Yes, I guess I could have bought the plastic templates and cut the flowering snowballs blocks with a cutter, but I don’t mind tracing around my templates and using scissors. It is restful if not speedy.

      I look forward to your joining us next month!

  6. Definitely time to indulge yourself. You snowball block is gorgeous, I love your fabric selection. Once again, you must have a very impressive stash! Lots of happy sewing.

    • We think a lot alike, Sarah. I have a medallion planned too, but it might be slow going. I am being kind to myself with deadlines for that one.

      I am also being kind to myself when I foolishly cross wires when replying to your two comments! I am sure you will follow my train of thought even if I struggle. 🙂

      • For a lot of blocks, yes, they do have a lot of different names. For this one I’m not sure. One thing I think makes it confusing is a pattern designer may name her(his) quilt design something, like “Tone It Down,” and not explain the traditional name or names for the block used. I suppose at some point that quilters may associate the block with the name of the quilt, thus “naming” the block with another name!

  7. Hi! I love your new projects and will join the selfish sewing this year! Flowering snowball pattern is so beautiful but I haven’t even thought to make all those curves. But now I have just started a quilt with winding ways pattern which is similar that flowering snowball. I wanted to challenge myself this year to make curves and then saw Rachel’s quilt (Stitched in Color) and I had to start that. I like also your second project and perhaps I should join you because my scraps are very small. Your light colour fabrics are beautiful. x Teje

    • I love the pattern you have chosen, Teje. Are you using the Quick Curve Ruler or templates?
      I do not find curves tricky to sew. Just take your time and pin, and I am sure you will be fine. I find it helps to have the convex edge on the bottom when sewing too, but try both ways to see what suits you better.

      • I forgot to say that I don’t have ruler and cut with scissors. I cut the templates from fabric and with that I cut 2-4 at the same time.

    • The navy centres evolved, Michelle. Would you believe that I had red centres planned to start with? Then, when my fabric pull had so much red in it that I knew the centres would not stand out, I switched to plan C. Plan B was yellow for a brief moment.

  8. I, too, have both of those quilts on my bucket list. Absolutely LOVE your fabric choices..can’t wait to see what you come up with. I bought acrylic templates to cut the Flowering Snowball quilt but can’t remember the name of the shop. Makes cutting a lot easier for sure! Thanks for the inspiration!

    • I know that acrylic templates exist, Pat, but my self-imposed no-shopping-until-Easter rule and desire to start NOW meant that I decided to muddle along with my own homemade templates. They are not as fancy, but they work!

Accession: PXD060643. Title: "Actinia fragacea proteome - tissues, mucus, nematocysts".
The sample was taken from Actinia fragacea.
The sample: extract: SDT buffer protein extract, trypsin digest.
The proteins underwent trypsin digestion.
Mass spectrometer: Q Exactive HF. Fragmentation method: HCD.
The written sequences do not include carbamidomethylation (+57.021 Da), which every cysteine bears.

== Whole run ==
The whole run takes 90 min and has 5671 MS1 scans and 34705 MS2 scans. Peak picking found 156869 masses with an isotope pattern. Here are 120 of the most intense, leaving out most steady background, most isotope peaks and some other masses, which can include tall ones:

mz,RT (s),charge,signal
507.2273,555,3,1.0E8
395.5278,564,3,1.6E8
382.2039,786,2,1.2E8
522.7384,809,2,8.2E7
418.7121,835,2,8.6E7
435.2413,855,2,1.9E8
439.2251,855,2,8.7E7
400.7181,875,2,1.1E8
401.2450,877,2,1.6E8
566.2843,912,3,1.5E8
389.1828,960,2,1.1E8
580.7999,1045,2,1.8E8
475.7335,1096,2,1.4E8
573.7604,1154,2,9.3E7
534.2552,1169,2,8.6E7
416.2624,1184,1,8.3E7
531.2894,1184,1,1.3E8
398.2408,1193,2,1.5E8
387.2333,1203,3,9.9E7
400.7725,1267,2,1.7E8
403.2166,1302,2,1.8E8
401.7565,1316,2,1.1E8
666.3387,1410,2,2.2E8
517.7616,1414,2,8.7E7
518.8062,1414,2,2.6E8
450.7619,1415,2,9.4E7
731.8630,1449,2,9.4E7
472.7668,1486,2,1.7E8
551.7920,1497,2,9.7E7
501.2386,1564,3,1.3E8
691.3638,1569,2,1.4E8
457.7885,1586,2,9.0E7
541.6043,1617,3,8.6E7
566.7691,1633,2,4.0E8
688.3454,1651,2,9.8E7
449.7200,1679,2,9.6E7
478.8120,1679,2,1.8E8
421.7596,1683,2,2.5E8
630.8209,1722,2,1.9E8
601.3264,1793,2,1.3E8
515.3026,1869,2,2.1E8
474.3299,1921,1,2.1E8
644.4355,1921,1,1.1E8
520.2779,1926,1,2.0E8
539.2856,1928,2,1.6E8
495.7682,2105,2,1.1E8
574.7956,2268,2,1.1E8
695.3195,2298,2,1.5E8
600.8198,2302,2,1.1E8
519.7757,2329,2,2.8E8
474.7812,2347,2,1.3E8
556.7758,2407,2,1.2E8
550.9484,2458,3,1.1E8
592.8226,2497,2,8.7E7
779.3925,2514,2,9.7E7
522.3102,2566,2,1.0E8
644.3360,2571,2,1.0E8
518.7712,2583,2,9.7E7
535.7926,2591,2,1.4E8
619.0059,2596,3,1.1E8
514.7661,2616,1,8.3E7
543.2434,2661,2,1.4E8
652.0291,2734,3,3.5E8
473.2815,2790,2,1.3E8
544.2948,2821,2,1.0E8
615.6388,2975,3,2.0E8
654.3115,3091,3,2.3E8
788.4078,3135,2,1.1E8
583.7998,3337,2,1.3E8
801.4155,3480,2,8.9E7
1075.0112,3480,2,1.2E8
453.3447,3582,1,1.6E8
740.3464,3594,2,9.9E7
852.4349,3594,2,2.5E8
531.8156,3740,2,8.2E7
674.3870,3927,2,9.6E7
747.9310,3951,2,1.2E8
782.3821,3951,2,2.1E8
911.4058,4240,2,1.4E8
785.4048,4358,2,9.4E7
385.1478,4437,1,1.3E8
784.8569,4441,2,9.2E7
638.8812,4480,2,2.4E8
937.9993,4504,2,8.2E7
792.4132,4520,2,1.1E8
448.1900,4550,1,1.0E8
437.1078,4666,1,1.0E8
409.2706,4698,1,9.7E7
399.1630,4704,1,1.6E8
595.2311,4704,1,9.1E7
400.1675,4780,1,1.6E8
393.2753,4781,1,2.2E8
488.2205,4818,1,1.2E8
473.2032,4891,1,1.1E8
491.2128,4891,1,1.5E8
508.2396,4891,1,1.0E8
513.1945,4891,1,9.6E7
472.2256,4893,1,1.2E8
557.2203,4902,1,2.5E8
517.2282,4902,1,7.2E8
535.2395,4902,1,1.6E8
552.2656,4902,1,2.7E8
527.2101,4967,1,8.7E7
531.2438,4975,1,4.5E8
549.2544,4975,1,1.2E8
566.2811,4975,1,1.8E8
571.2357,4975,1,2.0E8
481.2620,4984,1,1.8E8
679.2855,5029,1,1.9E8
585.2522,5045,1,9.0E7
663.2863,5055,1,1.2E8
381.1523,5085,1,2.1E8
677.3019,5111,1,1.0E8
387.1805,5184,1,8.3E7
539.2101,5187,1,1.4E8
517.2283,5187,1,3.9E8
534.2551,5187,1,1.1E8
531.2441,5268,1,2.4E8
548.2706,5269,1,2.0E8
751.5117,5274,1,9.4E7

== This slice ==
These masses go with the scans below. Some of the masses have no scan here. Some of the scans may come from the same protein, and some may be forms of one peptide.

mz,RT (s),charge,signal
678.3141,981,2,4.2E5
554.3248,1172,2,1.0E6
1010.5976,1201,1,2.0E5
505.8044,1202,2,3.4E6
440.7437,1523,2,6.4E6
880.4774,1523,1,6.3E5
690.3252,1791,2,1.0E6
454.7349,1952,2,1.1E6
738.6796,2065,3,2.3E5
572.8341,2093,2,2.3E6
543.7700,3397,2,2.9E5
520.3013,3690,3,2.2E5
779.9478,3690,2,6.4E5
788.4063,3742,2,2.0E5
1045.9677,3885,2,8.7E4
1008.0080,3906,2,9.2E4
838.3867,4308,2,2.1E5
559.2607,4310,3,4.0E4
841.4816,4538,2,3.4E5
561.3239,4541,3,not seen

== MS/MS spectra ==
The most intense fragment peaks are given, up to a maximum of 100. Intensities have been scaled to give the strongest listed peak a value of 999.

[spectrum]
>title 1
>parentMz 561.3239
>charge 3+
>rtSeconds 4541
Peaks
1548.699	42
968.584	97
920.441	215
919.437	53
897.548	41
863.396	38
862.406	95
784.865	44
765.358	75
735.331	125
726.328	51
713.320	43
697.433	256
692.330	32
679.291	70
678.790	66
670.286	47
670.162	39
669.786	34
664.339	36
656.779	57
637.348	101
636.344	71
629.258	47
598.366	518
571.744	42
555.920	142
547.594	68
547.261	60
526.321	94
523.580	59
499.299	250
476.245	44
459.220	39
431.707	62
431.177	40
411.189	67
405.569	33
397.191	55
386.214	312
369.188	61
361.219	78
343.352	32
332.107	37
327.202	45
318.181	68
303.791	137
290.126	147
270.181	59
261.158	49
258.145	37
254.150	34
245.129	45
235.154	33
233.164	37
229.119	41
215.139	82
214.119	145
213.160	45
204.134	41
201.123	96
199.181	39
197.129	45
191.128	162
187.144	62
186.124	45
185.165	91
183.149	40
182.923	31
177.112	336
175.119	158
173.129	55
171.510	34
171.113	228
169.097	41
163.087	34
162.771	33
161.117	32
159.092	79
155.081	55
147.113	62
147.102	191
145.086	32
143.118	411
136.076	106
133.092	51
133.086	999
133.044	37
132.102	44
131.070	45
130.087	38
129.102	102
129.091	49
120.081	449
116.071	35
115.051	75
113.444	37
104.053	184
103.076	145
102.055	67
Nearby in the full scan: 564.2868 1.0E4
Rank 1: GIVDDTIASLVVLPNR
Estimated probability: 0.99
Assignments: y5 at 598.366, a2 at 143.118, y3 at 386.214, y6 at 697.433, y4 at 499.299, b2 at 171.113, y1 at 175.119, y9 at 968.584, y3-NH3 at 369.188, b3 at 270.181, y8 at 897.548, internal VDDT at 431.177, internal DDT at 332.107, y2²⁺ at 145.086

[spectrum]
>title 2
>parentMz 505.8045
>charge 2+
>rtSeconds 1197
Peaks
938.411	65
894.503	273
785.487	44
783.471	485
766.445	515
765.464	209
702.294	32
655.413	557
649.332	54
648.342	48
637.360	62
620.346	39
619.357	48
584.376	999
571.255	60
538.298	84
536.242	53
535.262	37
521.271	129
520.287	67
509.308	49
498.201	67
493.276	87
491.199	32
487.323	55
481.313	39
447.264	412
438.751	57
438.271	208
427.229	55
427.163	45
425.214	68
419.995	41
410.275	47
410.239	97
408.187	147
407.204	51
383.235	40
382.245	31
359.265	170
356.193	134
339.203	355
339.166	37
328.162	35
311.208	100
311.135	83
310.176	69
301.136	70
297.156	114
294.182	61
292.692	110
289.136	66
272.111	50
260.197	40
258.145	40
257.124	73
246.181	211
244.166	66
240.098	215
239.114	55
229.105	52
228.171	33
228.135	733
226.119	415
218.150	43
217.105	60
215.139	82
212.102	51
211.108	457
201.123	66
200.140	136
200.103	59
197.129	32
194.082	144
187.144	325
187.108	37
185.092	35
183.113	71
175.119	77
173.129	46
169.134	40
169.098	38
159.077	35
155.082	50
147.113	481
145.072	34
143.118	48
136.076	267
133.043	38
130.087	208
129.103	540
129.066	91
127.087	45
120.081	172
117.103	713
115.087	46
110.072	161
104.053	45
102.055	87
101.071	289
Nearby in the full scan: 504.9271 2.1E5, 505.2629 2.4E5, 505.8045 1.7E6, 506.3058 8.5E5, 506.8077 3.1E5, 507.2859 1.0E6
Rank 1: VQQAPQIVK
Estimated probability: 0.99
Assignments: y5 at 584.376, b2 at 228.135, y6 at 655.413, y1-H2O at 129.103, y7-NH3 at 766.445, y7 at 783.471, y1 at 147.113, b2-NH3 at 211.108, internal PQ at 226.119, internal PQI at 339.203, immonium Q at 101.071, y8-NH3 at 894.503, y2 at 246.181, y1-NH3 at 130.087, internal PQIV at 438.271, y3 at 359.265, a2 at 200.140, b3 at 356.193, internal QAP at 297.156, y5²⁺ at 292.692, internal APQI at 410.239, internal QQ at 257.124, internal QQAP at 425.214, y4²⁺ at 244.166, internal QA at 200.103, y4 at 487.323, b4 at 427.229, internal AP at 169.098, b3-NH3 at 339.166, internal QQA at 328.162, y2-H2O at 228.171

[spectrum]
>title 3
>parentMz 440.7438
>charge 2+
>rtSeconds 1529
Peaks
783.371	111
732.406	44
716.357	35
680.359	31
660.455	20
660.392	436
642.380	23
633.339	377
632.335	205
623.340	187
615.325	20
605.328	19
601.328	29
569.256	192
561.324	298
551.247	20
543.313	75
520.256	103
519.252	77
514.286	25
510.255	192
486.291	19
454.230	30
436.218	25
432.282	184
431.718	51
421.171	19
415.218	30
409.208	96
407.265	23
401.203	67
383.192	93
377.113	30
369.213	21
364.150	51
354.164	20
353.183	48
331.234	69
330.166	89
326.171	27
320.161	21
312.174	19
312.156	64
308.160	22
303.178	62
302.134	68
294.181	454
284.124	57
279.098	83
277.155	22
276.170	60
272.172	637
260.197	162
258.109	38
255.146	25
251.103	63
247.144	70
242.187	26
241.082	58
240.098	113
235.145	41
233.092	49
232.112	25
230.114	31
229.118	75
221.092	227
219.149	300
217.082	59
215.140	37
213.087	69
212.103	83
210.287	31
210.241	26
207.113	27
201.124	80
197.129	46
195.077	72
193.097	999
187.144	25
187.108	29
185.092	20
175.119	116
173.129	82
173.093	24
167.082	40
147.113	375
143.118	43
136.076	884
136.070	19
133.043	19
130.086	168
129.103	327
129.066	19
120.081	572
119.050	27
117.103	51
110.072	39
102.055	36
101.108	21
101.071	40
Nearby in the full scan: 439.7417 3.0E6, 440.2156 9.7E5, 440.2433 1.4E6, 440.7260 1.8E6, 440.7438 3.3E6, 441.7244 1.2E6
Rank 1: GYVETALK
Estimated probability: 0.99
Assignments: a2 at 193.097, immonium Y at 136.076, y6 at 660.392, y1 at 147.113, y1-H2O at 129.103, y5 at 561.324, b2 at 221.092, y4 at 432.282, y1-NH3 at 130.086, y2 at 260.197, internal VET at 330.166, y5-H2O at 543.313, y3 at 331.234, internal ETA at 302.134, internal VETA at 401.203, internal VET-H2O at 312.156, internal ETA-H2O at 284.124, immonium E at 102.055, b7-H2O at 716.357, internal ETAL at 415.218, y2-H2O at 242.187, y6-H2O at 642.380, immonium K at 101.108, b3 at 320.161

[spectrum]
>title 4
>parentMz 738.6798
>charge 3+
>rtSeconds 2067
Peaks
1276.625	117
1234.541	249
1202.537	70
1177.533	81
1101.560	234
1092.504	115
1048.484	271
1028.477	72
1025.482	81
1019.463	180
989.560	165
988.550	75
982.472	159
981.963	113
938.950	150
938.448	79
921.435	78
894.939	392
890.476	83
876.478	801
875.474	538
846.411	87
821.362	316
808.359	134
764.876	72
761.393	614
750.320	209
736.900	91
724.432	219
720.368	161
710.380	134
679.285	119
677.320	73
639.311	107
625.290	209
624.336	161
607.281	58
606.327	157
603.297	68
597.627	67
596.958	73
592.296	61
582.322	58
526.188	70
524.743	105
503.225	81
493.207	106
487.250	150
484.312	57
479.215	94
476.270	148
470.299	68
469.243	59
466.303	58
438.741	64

9. Interesting that the Tone it down block has so many names. I have also bought the flowering snowball block for my accuquilt cutter. Both quilts are on my to do list. Love the planned scrappy colours of your Snowball blocks.

  10. Oh how much I love your Flowering Snowball. I hope to get mine quilted this year. I need to find a back for it.

    I also love love love your “Tone it Down” quilt! It will be a real eye catcher with those small pieces and great design.

  11. Lovely photos of lovely blocks. What an inspiration you are. I like the crisp look of whites with the colors, it really adds sparkle.

    I missed the link up deadline this month by one day, but not to worry, I have figured out my own selfish plan. I have a box of retreat projects that are in need of finishing. So far, so good, 4 little tops finished and ready to quilt. I will get them basted and blogged about today.

    I love the glimpse into your world down under. Gallahs are new to me. A charming bird here, a relative of your kookaburra, the belted kingfisher, lives and laughs in the trees by our creek. I love their mohawks.

  12. Love your flowering snowball blocks! It’s funny, I REALLY wanted to choose that block for Stash Bee this year, but being the hive mama and having to go first, I didn’t want to scare anyone off with curves right off the bat. I have a lot of first time bee-mates in my hive. Still might need to reconsider making these blocks as part of some selfish sewing.

    • I understand your nervousness about setting it as a Stash Bee block, especially if you have beginners in your group. The curves are not difficult at all, but many people are frightened by them (and Y-seams and a few other things).

      The Christmas block you did choose looks amazing, so it all was for the best, perhaps.

  13. I LOVE that Flowering Snowball pattern. I made and hand quilted two last April/May. That is how much I loved making the pattern. Somehow loving it made it go so fast. One is all Halloween prints and one with Spring time prints. My favorite type of quilt with lots of scrappy prints.

    • You made two in a matter of months?! That is a superhuman feat. You should wear one of your quilts like a superhero cape! 🙂

      I agree that it lends itself to scrappy, which is why I chose it – I wanted to sew entirely from my stash with whatever I had.

  14. They look great! I’m hoping to follow your lead and piece some blocks for myself this weekend before Feb starts on Monday – nothing like leaving it to the last minute!

    • I received Westwood Acres’ Inside Voices club parcels last year, so I am truly well stocked for scrappy backgrounds. As you say, now I have to use them! Now, no scrap, no matter how small, will be wasted.

  15. I had an intention of joining in but January ended up way to quickly but there are other months to come, right. I have those templates from Molly saved for a while as well 🙂

  16. Pingback: More humidicrib quilts | Granny Mauds Girl